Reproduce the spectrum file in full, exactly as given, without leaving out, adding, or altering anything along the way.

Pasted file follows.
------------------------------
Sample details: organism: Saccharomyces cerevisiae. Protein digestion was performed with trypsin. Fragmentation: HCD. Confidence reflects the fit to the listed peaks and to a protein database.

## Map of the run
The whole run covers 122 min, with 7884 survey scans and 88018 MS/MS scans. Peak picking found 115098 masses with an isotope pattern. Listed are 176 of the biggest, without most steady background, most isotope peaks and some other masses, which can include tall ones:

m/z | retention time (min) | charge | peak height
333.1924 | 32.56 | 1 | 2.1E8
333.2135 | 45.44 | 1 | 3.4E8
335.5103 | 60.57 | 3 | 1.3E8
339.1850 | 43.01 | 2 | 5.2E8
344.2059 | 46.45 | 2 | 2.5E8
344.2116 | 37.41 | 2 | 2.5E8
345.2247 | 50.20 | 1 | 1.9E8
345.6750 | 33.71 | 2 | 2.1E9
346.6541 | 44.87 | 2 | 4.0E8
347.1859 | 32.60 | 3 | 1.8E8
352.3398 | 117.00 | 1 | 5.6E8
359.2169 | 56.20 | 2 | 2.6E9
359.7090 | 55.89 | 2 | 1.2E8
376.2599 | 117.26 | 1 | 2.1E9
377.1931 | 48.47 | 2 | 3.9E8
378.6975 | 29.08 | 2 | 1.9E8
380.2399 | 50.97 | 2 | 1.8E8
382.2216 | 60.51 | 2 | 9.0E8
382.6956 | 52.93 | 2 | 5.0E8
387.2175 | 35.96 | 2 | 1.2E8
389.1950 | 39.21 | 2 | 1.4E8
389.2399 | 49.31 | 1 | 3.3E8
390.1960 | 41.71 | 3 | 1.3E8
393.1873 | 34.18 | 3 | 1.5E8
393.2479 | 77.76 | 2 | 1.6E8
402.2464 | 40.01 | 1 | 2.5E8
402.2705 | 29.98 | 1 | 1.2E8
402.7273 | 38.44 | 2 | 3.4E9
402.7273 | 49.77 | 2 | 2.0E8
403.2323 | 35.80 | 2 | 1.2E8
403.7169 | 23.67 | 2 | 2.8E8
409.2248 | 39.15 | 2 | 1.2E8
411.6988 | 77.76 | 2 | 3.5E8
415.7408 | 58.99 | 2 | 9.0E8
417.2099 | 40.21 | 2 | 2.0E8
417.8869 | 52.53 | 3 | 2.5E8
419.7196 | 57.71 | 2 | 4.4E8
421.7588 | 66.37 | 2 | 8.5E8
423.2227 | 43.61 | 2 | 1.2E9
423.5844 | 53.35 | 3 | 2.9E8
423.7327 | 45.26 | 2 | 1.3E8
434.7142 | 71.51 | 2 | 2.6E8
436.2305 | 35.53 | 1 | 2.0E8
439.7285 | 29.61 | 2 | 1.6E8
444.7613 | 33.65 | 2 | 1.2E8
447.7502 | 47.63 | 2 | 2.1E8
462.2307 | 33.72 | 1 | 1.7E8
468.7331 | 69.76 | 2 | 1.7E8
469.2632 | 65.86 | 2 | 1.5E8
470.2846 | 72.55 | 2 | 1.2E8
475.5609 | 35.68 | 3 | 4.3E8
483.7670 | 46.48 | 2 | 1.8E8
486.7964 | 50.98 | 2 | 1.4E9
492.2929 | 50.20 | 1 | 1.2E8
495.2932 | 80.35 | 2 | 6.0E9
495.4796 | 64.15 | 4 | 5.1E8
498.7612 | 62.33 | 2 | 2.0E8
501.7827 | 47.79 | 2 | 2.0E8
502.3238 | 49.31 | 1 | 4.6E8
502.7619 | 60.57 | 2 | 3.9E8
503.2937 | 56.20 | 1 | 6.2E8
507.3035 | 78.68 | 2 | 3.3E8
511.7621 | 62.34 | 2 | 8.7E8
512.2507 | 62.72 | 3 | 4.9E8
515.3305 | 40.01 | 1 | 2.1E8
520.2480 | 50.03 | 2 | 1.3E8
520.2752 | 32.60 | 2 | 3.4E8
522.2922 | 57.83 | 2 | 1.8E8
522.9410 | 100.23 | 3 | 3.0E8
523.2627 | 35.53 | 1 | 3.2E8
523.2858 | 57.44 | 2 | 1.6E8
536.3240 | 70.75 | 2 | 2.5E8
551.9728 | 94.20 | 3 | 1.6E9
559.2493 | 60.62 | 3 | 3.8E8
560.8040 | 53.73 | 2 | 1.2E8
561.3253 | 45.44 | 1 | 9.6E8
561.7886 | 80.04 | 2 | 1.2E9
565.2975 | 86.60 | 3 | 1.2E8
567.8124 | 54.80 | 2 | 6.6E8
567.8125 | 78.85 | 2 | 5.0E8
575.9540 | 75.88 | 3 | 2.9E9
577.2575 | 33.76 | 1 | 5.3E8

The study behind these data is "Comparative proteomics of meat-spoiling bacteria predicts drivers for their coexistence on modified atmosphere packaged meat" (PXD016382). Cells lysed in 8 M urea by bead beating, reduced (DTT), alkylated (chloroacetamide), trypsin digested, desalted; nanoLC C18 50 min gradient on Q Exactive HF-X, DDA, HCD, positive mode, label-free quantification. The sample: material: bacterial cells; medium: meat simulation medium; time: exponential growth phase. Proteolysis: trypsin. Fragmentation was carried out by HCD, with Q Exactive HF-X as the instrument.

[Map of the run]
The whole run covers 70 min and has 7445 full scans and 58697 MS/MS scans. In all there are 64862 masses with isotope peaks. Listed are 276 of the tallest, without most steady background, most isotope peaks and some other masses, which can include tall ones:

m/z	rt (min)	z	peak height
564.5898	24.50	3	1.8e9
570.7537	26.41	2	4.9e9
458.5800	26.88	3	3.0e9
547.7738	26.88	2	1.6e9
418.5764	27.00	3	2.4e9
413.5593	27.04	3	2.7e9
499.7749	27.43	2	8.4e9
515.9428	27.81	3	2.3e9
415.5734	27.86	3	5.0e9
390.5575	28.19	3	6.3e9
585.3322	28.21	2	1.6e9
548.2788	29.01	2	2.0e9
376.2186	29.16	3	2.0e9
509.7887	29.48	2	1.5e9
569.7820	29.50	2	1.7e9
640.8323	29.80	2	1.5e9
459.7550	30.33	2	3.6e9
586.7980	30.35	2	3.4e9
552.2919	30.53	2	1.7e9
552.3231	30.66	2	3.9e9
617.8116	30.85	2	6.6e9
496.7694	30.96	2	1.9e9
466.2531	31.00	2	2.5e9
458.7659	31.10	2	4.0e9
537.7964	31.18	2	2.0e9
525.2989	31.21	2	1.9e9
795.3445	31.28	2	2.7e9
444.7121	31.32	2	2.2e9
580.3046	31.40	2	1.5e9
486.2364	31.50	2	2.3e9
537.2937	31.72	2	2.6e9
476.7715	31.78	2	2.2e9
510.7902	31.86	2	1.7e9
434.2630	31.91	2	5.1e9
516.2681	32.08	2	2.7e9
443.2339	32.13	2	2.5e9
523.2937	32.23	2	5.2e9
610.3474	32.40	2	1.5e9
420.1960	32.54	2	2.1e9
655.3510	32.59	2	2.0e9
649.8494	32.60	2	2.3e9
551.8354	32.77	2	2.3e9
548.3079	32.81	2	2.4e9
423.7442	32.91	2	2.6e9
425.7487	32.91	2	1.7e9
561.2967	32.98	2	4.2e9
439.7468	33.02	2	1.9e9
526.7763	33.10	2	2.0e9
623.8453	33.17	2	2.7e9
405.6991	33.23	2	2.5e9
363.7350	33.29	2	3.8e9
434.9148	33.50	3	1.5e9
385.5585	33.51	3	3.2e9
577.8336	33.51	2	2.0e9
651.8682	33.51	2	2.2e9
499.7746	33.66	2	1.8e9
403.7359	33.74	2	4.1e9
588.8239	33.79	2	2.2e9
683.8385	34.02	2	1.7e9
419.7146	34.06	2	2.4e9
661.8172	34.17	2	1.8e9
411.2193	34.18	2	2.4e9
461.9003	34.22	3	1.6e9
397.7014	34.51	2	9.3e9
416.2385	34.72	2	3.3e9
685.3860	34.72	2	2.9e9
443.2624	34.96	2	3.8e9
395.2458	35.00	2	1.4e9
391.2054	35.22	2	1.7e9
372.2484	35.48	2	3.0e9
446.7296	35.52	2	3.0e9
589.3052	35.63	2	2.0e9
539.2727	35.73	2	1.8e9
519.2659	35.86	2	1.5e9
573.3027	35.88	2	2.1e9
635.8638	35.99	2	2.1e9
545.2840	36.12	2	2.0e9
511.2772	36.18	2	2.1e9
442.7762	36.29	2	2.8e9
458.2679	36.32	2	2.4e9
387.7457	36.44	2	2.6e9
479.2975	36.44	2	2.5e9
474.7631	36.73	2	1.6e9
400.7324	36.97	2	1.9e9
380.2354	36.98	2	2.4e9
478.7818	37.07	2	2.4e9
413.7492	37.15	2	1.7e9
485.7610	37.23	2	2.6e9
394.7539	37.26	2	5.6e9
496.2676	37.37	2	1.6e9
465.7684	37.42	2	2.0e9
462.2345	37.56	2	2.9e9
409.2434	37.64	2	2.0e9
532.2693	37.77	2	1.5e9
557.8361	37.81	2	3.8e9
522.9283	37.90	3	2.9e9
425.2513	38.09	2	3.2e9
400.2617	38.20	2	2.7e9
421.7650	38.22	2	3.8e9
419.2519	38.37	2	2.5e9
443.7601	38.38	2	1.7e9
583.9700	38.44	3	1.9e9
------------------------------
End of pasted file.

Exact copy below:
Sample details: organism: Saccharomyces cerevisiae. Protein digestion was performed with trypsin. Fragmentation: HCD. Confidence reflects the fit to the listed peaks and to a protein database.

## Map of the run
The whole run covers 122 min, with 7884 survey scans and 88018 MS/MS scans. Peak picking found 115098 masses with an isotope pattern. Listed are 176 of the biggest, without most steady background, most isotope peaks and some other masses, which can include tall ones:

m/z | retention time (min) | charge | peak height
333.1924 | 32.56 | 1 | 2.1E8
333.2135 | 45.44 | 1 | 3.4E8
335.5103 | 60.57 | 3 | 1.3E8
339.1850 | 43.01 | 2 | 5.2E8
344.2059 | 46.45 | 2 | 2.5E8
344.2116 | 37.41 | 2 | 2.5E8
345.2247 | 50.20 | 1 | 1.9E8
345.6750 | 33.71 | 2 | 2.1E9
346.6541 | 44.87 | 2 | 4.0E8
347.1859 | 32.60 | 3 | 1.8E8
352.3398 | 117.00 | 1 | 5.6E8
359.2169 | 56.20 | 2 | 2.6E9
359.7090 | 55.89 | 2 | 1.2E8
376.2599 | 117.26 | 1 | 2.1E9
377.1931 | 48.47 | 2 | 3.9E8
378.6975 | 29.08 | 2 | 1.9E8
380.2399 | 50.97 | 2 | 1.8E8
382.2216 | 60.51 | 2 | 9.0E8
382.6956 | 52.93 | 2 | 5.0E8
387.2175 | 35.96 | 2 | 1.2E8
389.1950 | 39.21 | 2 | 1.4E8
389.2399 | 49.31 | 1 | 3.3E8
390.1960 | 41.71 | 3 | 1.3E8
393.1873 | 34.18 | 3 | 1.5E8
393.2479 | 77.76 | 2 | 1.6E8
402.2464 | 40.01 | 1 | 2.5E8
402.2705 | 29.98 | 1 | 1.2E8
402.7273 | 38.44 | 2 | 3.4E9
402.7273 | 49.77 | 2 | 2.0E8
403.2323 | 35.80 | 2 | 1.2E8
403.7169 | 23.67 | 2 | 2.8E8
409.2248 | 39.15 | 2 | 1.2E8
411.6988 | 77.76 | 2 | 3.5E8
415.7408 | 58.99 | 2 | 9.0E8
417.2099 | 40.21 | 2 | 2.0E8
417.8869 | 52.53 | 3 | 2.5E8
419.7196 | 57.71 | 2 | 4.4E8
421.7588 | 66.37 | 2 | 8.5E8
423.2227 | 43.61 | 2 | 1.2E9
423.5844 | 53.35 | 3 | 2.9E8
423.7327 | 45.26 | 2 | 1.3E8
434.7142 | 71.51 | 2 | 2.6E8
436.2305 | 35.53 | 1 | 2.0E8
439.7285 | 29.61 | 2 | 1.6E8
444.7613 | 33.65 | 2 | 1.2E8
447.7502 | 47.63 | 2 | 2.1E8
462.2307 | 33.72 | 1 | 1.7E8
468.7331 | 69.76 | 2 | 1.7E8
469.2632 | 65.86 | 2 | 1.5E8
470.2846 | 72.55 | 2 | 1.2E8
475.5609 | 35.68 | 3 | 4.3E8
483.7670 | 46.48 | 2 | 1.8E8
486.7964 | 50.98 | 2 | 1.4E9
492.2929 | 50.20 | 1 | 1.2E8
495.2932 | 80.35 | 2 | 6.0E9
495.4796 | 64.15 | 4 | 5.1E8
498.7612 | 62.33 | 2 | 2.0E8
501.7827 | 47.79 | 2 | 2.0E8
502.3238 | 49.31 | 1 | 4.6E8
502.7619 | 60.57 | 2 | 3.9E8
503.2937 | 56.20 | 1 | 6.2E8
507.3035 | 78.68 | 2 | 3.3E8
511.7621 | 62.34 | 2 | 8.7E8
512.2507 | 62.72 | 3 | 4.9E8
515.3305 | 40.01 | 1 | 2.1E8
520.2480 | 50.03 | 2 | 1.3E8
520.2752 | 32.60 | 2 | 3.4E8
522.2922 | 57.83 | 2 | 1.8E8
522.9410 | 100.23 | 3 | 3.0E8
523.2627 | 35.53 | 1 | 3.2E8
523.2858 | 57.44 | 2 | 1.6E8
536.3240 | 70.75 | 2 | 2.5E8
551.9728 | 94.20 | 3 | 1.6E9
559.2493 | 60.62 | 3 | 3.8E8
560.8040 | 53.73 | 2 | 1.2E8
561.3253 | 45.44 | 1 | 9.6E8
561.7886 | 80.04 | 2 | 1.2E9
565.2975 | 86.60 | 3 | 1.2E8
567.8124 | 54.80 | 2 | 6.6E8
567.8125 | 78.85 | 2 | 5.0E8
575.9540 | 75.88 | 3 | 2.9E9
577.2575 | 33.76 | 1 | 5.3E8

The study behind these data is "Comparative proteomics of meat-spoiling bacteria predicts drivers for their coexistence on modified atmosphere packaged meat" (PXD016382). Cells lysed in 8 M urea by bead beating, reduced (DTT), alkylated (chloroacetamide), trypsin digested, desalted; nanoLC C18 50 min gradient on Q Exactive HF-X, DDA, HCD, positive mode, label-free quantification. The sample: material: bacterial cells; medium: meat simulation medium; time: exponential growth phase. Proteolysis: trypsin. Fragmentation was carried out by HCD, with Q Exactive HF-X as the instrument.

[Map of the run]
The whole run covers 70 min and has 7445 full scans and 58697 MS/MS scans. In all there are 64862 masses with isotope peaks. Listed are 276 of the tallest, without most steady background, most isotope peaks and some other masses, which can include tall ones:

m/z	rt (min)	z	peak height
564.5898	24.50	3	1.8e9
570.7537	26.41	2	4.9e9
458.5800	26.88	3	3.0e9
547.7738	26.88	2	1.6e9
418.5764	27.00	3	2.4e9
413.5593	27.04	3	2.7e9
499.7749	27.43	2	8.4e9
515.9428	27.81	3	2.3e9
415.5734	27.86	3	5.0e9
390.5575	28.19	3	6.3e9
585.3322	28.21	2	1.6e9
548.2788	29.01	2	2.0e9
376.2186	29.16	3	2.0e9
509.7887	29.48	2	1.5e9
569.7820	29.50	2	1.7e9
640.8323	29.80	2	1.5e9
459.7550	30.33	2	3.6e9
586.7980	30.35	2	3.4e9
552.2919	30.53	2	1.7e9
552.3231	30.66	2	3.9e9
617.8116	30.85	2	6.6e9
496.7694	30.96	2	1.9e9
466.2531	31.00	2	2.5e9
458.7659	31.10	2	4.0e9
537.7964	31.18	2	2.0e9
525.2989	31.21	2	1.9e9
795.3445	31.28	2	2.7e9
444.7121	31.32	2	2.2e9
580.3046	31.40	2	1.5e9
486.2364	31.50	2	2.3e9
537.2937	31.72	2	2.6e9
476.7715	31.78	2	2.2e9
510.7902	31.86	2	1.7e9
434.2630	31.91	2	5.1e9
516.2681	32.08	2	2.7e9
443.2339	32.13	2	2.5e9
523.2937	32.23	2	5.2e9
610.3474	32.40	2	1.5e9
420.1960	32.54	2	2.1e9
655.3510	32.59	2	2.0e9
649.8494	32.60	2	2.3e9
551.8354	32.77	2	2.3e9
548.3079	32.81	2	2.4e9
423.7442	32.91	2	2.6e9
425.7487	32.91	2	1.7e9
561.2967	32.98	2	4.2e9
439.7468	33.02	2	1.9e9
526.7763	33.10	2	2.0e9
623.8453	33.17	2	2.7e9
405.6991	33.23	2	2.5e9
363.7350	33.29	2	3.8e9
434.9148	33.50	3	1.5e9
385.5585	33.51	3	3.2e9
577.8336	33.51	2	2.0e9
651.8682	33.51	2	2.2e9
499.7746	33.66	2	1.8e9
403.7359	33.74	2	4.1e9
588.8239	33.79	2	2.2e9
683.8385	34.02	2	1.7e9
419.7146	34.06	2	2.4e9
661.8172	34.17	2	1.8e9
411.2193	34.18	2	2.4e9
461.9003	34.22	3	1.6e9
397.7014	34.51	2	9.3e9
416.2385	34.72	2	3.3e9
685.3860	34.72	2	2.9e9
443.2624	34.96	2	3.8e9
395.2458	35.00	2	1.4e9
391.2054	35.22	2	1.7e9
372.2484	35.48	2	3.0e9
446.7296	35.52	2	3.0e9
589.3052	35.63	2	2.0e9
539.2727	35.73	2	1.8e9
519.2659	35.86	2	1.5e9
573.3027	35.88	2	2.1e9
635.8638	35.99	2	2.1e9
545.2840	36.12	2	2.0e9
511.2772	36.18	2	2.1e9
442.7762	36.29	2	2.8e9
458.2679	36.32	2	2.4e9
387.7457	36.44	2	2.6e9
479.2975	36.44	2	2.5e9
474.7631	36.73	2	1.6e9
400.7324	36.97	2	1.9e9
380.2354	36.98	2	2.4e9
478.7818	37.07	2	2.4e9
413.7492	37.15	2	1.7e9
485.7610	37.23	2	2.6e9
394.7539	37.26	2	5.6e9
496.2676	37.37	2	1.6e9
465.7684	37.42	2	2.0e9
462.2345	37.56	2	2.9e9
409.2434	37.64	2	2.0e9
532.2693	37.77	2	1.5e9
557.8361	37.81	2	3.8e9
522.9283	37.90	3	2.9e9
425.2513	38.09	2	3.2e9
400.2617	38.20	2	2.7e9
421.7650	38.22	2	3.8e9
419.2519	38.37	2	2.5e9
443.7601	38.38	2	1.7e9
583.9700	38.44	3	1.9e9